I stepped closer and cupped her chin in my hand. Her jaw felt delicate beneath my fingertips. Muscles twitched as I turned her face one way and then another to examine her fine bone structure. I could see why her maker had chosen her; she was very beautiful. Yet, as she yanked her face from my grip with an audacity I had not anticipated, I saw the defiance in her eyes. My lips pulled away from my teeth into a sly smile. Whoever her maker was had chosen wisely. Benajah needed vampires with her courage.
            “Yes.” I stepped back, and my right hand found the knob once again. “I look forward to it, fledgling.”
            The girl nodded, her eyes firmly on mine. I twisted the metal in my palm and the door opened. With a final glance, I fell into the dark cavern of my room.
            As I leaned against the cool wood, I fought the river of rage that threatened to overflow my body. The anger pooled dangerously in my chest at the thought of the vampires Rian Delmar targeted, fledglings like the one outside my door—young but promising—who probably hadn’t known what was coming, too weak to protect their still-exposed bodies.
            And Tannon. I could not even begin to ponder the death of Tannon. He had always been more unassuming than Keeper. Tannon’s love for humanity had continually interfered with his ability to kill; he inevitably found good in every person. Yet still he had been the Keeper of Ataveus, a leader of the twelve guilds. His existence, like that of all the Fathers, represented the strength of our kind. It was a strength not easily conquered.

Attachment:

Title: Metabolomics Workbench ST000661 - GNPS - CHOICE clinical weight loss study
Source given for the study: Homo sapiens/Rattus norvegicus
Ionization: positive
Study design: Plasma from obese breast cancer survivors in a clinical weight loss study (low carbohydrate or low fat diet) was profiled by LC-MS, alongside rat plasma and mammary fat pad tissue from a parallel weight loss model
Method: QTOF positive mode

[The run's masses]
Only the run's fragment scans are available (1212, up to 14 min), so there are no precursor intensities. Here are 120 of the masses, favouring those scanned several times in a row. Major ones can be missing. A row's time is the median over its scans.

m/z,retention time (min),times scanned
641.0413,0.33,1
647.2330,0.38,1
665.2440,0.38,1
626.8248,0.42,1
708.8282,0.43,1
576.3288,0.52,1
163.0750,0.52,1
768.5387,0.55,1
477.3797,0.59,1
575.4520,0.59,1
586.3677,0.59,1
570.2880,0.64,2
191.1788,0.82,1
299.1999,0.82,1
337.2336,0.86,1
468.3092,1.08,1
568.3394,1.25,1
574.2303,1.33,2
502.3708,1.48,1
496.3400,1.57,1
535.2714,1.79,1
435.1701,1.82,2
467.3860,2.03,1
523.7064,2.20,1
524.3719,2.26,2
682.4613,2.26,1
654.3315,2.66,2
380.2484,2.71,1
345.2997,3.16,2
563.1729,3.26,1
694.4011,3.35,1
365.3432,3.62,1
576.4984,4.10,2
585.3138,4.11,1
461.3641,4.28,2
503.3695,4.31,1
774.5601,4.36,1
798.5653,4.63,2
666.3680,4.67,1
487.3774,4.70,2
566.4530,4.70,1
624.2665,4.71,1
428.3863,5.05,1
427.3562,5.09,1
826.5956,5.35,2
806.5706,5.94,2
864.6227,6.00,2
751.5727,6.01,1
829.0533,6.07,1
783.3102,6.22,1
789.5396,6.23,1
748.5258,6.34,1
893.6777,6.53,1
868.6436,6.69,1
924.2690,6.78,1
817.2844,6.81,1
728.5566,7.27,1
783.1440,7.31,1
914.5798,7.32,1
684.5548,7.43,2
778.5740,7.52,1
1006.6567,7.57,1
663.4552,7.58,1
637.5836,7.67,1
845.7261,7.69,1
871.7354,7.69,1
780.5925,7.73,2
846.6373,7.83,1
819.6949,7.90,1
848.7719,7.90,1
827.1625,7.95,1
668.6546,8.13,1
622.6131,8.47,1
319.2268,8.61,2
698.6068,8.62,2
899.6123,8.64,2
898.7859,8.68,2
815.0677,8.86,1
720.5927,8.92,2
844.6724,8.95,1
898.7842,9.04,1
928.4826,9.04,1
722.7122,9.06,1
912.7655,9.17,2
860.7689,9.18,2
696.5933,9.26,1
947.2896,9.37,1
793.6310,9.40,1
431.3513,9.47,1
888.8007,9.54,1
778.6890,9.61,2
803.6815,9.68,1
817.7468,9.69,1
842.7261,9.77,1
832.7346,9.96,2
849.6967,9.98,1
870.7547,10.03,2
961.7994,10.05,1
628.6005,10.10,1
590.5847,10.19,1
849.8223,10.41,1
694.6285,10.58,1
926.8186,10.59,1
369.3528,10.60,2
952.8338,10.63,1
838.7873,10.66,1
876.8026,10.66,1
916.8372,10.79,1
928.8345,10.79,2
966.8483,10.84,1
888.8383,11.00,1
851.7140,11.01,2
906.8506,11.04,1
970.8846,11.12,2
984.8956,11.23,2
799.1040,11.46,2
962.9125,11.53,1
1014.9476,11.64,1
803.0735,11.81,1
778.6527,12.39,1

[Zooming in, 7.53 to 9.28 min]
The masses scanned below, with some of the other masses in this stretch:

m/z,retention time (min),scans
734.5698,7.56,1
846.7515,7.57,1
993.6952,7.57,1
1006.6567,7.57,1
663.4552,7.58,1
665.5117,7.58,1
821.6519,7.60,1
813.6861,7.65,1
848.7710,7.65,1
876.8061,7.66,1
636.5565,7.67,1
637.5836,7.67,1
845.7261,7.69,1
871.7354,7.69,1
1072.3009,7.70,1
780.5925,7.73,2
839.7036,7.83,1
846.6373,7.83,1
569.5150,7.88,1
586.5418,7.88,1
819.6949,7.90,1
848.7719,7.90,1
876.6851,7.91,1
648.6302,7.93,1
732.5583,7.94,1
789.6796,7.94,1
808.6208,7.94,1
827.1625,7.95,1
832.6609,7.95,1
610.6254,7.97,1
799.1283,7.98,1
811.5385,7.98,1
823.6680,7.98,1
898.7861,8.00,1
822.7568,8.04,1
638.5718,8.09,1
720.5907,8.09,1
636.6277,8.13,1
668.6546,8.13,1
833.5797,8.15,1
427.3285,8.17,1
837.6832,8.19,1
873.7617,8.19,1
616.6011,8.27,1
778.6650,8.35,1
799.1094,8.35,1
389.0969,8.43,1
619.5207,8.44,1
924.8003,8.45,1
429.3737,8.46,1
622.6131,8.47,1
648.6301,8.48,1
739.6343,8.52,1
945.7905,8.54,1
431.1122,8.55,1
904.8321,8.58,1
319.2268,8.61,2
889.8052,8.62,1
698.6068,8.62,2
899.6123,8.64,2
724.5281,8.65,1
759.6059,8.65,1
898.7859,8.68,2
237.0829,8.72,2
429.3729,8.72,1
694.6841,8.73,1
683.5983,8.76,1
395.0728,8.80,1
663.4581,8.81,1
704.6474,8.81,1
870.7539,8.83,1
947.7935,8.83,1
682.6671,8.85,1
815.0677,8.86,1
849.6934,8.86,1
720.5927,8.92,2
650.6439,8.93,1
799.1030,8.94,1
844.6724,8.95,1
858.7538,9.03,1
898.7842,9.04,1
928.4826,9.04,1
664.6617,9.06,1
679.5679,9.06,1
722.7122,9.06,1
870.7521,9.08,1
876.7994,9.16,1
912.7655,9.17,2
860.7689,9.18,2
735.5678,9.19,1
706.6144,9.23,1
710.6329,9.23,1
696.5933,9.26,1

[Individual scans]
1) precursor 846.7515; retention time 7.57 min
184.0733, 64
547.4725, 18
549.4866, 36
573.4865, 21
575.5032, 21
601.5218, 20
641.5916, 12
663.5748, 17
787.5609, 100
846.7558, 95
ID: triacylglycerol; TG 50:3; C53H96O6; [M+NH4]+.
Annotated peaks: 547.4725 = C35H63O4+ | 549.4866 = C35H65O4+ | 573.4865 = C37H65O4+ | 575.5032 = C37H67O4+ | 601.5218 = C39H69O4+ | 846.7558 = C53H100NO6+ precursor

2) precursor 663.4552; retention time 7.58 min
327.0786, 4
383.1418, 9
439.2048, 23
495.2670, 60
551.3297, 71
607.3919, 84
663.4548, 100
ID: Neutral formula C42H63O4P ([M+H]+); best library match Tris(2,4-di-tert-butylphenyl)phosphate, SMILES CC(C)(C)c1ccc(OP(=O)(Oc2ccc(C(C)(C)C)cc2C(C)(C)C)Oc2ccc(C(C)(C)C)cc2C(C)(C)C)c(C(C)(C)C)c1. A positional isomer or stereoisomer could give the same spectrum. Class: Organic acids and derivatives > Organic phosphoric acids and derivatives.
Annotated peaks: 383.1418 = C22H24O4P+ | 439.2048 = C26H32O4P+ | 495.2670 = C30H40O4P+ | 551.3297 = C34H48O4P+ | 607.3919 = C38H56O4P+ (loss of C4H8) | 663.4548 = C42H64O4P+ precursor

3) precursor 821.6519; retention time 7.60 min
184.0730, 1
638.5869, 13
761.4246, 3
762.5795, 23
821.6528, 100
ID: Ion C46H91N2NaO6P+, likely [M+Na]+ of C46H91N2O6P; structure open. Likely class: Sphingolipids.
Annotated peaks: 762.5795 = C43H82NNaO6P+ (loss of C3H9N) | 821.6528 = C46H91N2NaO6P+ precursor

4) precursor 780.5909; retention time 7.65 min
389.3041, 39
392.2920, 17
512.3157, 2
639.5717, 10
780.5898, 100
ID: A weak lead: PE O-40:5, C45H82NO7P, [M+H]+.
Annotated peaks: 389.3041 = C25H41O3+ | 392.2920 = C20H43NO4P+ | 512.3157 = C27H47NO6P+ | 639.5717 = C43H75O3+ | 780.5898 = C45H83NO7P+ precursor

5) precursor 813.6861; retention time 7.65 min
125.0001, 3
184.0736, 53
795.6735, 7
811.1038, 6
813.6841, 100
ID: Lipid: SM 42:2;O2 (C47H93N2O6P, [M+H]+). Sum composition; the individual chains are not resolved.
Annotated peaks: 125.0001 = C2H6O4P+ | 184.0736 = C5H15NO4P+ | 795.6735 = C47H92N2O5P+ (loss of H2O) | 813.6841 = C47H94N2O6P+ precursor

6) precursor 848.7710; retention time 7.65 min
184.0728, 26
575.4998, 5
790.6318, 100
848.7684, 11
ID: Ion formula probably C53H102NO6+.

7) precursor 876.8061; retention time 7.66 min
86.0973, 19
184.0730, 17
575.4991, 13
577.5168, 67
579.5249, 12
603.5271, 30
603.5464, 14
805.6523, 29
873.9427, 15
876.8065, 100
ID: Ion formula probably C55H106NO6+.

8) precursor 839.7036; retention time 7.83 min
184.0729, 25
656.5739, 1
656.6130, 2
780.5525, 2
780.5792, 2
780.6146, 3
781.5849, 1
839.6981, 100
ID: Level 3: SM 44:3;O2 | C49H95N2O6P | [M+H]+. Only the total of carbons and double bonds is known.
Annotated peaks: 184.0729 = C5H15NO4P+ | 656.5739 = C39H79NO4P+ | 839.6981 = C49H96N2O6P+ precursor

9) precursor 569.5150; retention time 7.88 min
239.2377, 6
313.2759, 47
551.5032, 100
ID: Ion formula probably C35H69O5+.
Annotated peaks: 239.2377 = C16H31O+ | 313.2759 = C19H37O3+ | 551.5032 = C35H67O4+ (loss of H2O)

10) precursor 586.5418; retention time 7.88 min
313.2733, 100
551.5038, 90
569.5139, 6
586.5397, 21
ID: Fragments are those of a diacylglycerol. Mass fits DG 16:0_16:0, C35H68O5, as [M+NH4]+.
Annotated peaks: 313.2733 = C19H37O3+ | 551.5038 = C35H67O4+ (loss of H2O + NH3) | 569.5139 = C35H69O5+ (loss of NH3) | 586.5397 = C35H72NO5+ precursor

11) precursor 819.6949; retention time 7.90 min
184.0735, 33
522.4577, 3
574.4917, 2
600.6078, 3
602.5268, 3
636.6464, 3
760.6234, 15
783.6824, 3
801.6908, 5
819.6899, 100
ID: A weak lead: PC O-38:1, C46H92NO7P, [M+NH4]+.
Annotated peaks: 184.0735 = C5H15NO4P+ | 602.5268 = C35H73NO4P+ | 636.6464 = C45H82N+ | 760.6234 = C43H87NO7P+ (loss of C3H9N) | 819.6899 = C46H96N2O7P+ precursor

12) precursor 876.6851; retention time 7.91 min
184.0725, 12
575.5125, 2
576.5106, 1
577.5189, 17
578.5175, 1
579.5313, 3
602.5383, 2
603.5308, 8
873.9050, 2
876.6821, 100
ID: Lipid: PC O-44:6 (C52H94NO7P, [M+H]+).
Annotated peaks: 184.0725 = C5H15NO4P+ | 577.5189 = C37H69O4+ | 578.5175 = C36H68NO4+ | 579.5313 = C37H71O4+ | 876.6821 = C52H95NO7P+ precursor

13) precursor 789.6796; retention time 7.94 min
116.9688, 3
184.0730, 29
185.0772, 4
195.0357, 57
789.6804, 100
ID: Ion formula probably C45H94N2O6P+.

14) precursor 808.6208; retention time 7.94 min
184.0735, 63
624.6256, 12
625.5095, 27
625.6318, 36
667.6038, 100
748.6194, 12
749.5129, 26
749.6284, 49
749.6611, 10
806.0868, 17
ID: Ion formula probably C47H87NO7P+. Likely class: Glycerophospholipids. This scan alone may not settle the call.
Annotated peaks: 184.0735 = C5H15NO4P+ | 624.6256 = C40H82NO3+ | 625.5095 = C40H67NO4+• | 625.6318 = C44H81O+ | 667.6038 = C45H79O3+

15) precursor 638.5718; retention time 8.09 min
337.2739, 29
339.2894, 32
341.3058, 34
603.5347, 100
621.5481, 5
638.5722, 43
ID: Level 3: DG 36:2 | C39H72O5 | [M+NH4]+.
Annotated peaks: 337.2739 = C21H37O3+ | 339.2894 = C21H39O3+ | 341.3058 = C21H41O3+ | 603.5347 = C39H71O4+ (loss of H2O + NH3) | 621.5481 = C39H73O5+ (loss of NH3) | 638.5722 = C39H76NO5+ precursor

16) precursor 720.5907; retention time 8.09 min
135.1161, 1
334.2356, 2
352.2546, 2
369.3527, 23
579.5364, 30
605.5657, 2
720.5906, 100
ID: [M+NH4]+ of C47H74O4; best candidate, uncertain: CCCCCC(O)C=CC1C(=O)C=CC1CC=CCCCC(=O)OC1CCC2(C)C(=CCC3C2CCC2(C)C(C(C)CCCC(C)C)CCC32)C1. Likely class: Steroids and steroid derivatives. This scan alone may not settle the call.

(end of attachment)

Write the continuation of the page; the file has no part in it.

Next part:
I pushed away from the door, rolling my shoulders. My gaze traveled around my room. It was the same as I had left it—messy and disorganized, neutral. Nothing in my room could identify it as mine; nothing I possessed was typically “me.” The only thing I cherished within the four stone walls was the large pane of glass that overlooked Benajah’s training field, a spread of emerald green against the colorless sky. It was the symbol of the field that drew me to the window for countless hours at a time. I owed my life, my career, to that field. In the subtlest way, it reminded me of everything that had been bled into me—why I was what I was.
            The hunter’s unexplained knowledge plagued my mind. To know of us was one thing; most humans had some notion of us, even if it was within the deluded religions or pop culture to which they had devoted their lives. And some, though certainly a 
minority, knew that it was the vampire who governs man.  
            With a sigh, I turned and caught a glimpse of myself in the mirror. I really was a mess. My navy shirt was torn in several places. Starkly white skin glinted through the holes, giving the ruined shirt an asymmetrical pattern. Mud spattered my arms, and smears of blood highlighted my high cheekbones like a macabre blush. The length of my chestnut hair was in knots.